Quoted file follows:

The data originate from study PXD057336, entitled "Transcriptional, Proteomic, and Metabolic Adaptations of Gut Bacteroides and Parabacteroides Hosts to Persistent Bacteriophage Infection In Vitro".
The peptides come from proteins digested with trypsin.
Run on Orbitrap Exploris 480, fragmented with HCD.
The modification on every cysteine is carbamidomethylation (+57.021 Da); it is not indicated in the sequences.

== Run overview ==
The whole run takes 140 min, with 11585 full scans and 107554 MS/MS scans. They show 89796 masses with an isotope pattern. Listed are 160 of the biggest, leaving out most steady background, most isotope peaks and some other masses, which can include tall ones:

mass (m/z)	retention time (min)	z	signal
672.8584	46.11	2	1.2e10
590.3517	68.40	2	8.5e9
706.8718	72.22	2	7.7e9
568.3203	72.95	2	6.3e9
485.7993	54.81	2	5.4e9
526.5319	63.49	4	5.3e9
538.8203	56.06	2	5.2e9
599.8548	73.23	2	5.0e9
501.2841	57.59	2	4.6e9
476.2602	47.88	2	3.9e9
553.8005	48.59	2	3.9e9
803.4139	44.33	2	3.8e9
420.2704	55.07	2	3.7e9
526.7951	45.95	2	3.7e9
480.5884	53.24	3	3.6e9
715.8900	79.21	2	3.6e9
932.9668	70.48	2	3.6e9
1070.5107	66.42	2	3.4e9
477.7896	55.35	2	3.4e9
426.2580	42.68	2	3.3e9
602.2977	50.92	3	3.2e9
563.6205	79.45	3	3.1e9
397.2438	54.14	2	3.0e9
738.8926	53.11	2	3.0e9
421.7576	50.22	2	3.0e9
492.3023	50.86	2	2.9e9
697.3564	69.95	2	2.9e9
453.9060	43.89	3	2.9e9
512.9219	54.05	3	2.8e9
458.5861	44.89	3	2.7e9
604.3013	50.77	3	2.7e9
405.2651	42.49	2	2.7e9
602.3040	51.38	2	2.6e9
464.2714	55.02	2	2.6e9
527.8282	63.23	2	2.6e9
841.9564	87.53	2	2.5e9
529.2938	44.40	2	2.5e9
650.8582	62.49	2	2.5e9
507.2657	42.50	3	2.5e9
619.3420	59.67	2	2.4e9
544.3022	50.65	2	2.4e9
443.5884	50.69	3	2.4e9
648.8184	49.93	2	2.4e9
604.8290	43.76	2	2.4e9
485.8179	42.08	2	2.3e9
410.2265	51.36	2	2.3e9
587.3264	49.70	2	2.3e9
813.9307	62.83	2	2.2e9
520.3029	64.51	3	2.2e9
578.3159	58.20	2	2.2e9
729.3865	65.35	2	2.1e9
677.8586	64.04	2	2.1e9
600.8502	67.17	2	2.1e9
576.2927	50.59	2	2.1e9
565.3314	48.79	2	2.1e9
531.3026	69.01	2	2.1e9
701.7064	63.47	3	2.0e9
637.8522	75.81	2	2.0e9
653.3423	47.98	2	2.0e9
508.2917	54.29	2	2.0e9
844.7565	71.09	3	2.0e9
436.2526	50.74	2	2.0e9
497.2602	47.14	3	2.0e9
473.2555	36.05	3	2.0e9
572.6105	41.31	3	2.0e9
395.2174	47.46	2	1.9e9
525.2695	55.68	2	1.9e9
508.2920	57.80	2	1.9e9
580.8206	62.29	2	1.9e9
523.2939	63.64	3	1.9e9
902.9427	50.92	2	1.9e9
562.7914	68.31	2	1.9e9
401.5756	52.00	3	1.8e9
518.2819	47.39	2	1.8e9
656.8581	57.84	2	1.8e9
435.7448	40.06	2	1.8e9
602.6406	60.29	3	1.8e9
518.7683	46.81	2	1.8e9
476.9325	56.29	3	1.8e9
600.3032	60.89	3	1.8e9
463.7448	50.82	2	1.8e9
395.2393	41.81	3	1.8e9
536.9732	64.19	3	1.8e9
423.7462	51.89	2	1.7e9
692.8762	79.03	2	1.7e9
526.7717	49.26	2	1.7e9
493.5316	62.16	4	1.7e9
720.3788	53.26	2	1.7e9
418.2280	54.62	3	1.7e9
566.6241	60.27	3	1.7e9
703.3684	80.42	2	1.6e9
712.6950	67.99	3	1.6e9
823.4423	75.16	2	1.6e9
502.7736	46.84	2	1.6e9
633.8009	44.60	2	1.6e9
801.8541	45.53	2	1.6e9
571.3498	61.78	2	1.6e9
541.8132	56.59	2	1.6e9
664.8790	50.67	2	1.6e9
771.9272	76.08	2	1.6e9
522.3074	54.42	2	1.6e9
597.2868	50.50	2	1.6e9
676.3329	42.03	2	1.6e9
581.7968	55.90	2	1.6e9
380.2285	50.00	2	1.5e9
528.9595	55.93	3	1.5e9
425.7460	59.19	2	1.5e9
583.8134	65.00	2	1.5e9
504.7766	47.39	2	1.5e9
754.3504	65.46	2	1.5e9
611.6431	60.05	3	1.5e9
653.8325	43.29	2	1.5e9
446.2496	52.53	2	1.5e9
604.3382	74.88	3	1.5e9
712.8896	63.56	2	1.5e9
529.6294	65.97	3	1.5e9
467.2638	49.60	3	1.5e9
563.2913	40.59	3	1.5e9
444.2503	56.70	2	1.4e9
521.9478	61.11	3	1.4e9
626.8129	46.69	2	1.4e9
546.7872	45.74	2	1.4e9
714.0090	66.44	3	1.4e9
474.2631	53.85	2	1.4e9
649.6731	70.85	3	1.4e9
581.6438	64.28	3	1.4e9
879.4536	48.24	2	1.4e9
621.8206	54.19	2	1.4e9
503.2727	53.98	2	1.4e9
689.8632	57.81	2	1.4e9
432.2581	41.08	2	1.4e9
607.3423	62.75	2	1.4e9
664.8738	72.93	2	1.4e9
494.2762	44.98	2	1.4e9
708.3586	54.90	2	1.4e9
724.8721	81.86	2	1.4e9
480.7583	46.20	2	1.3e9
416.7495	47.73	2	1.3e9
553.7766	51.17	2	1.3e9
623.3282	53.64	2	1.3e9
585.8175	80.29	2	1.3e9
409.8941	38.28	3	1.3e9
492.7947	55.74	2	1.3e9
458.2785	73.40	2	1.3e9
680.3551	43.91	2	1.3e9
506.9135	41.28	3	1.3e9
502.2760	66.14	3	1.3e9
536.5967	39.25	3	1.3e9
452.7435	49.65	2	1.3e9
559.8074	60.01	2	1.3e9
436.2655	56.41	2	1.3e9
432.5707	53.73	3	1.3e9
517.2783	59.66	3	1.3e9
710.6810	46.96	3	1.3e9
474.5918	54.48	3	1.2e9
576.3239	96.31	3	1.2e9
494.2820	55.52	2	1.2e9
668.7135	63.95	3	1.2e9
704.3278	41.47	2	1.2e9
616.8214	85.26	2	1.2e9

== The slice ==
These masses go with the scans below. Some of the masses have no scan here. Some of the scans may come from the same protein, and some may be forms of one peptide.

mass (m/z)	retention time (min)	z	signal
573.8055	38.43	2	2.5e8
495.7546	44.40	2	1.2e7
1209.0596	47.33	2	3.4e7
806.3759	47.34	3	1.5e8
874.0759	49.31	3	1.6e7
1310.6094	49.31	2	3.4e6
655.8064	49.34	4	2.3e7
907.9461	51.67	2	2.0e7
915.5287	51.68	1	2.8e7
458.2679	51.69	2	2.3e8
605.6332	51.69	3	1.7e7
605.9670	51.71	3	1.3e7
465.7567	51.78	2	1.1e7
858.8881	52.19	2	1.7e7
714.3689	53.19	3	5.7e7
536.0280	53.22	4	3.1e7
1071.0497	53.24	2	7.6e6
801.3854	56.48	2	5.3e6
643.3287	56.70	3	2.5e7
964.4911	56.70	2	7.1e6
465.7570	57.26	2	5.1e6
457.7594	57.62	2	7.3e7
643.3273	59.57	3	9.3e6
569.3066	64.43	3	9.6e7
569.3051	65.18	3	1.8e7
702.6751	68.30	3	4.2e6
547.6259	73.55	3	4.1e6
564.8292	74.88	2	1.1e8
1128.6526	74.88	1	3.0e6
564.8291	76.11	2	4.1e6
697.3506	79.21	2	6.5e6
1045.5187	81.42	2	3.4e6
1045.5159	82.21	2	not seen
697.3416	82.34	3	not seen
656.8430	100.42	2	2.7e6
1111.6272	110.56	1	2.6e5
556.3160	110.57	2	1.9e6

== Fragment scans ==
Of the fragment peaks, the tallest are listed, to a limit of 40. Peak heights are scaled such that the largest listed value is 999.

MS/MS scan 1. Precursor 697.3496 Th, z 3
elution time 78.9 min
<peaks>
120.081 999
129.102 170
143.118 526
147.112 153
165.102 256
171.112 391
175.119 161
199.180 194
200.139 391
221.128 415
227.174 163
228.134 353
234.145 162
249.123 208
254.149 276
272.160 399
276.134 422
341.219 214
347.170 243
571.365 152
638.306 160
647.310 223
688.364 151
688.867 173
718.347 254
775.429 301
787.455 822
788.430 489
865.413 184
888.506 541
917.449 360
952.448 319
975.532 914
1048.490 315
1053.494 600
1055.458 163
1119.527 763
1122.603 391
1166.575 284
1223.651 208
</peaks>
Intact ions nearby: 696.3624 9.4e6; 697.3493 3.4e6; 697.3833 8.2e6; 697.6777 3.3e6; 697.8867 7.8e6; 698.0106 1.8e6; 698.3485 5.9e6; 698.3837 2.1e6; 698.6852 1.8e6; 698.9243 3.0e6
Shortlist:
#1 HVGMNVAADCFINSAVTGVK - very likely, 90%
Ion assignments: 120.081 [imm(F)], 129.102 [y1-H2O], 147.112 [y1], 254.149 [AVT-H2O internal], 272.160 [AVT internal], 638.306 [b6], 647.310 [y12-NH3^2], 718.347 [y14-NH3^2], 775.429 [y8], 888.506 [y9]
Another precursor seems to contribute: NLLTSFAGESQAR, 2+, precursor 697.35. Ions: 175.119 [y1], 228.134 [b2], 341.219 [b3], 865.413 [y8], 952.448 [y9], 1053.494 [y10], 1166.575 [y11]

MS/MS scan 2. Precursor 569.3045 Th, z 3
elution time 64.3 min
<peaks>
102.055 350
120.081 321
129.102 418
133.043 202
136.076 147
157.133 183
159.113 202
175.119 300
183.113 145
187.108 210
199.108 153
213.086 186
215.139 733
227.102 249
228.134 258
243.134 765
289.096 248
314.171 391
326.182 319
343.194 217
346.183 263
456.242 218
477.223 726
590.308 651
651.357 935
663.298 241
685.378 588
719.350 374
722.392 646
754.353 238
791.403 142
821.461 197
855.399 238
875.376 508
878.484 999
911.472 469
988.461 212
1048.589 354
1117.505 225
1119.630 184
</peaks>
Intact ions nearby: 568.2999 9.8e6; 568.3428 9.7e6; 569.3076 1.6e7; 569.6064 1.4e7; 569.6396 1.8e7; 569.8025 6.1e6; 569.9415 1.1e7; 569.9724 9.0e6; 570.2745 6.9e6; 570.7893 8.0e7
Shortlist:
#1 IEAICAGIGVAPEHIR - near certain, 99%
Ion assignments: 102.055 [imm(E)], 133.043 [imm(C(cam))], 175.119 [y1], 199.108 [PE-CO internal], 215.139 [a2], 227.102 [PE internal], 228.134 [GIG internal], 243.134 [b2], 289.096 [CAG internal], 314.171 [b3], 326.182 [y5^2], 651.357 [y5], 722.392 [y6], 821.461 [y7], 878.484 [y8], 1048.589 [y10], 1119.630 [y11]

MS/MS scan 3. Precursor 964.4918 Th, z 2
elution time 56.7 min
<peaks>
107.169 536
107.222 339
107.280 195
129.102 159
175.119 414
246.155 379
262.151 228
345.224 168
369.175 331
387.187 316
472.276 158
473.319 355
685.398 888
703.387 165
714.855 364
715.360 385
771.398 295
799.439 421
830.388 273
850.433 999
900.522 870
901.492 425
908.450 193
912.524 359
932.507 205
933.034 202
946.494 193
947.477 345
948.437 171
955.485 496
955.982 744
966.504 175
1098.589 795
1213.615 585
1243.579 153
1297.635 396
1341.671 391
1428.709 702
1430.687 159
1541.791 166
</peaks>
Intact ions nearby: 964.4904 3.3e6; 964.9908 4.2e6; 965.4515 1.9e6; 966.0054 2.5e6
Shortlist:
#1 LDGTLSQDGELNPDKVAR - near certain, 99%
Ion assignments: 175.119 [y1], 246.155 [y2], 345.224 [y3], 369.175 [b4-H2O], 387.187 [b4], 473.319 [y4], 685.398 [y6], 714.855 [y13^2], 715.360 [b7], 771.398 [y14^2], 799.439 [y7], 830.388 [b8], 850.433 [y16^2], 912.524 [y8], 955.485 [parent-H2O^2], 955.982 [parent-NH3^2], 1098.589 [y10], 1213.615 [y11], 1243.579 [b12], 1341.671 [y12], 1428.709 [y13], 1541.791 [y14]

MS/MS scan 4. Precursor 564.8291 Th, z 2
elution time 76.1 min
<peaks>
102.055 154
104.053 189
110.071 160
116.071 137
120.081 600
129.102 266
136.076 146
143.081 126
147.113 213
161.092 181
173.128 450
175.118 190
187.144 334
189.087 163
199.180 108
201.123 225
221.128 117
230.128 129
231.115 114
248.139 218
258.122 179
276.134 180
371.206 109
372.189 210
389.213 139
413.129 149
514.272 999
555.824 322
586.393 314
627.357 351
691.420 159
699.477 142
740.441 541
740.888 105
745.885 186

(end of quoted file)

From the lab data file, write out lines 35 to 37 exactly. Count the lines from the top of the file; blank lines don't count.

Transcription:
453.9060	43.89	3	2.9e9
512.9219	54.05	3	2.8e9
458.5861	44.89	3	2.7e9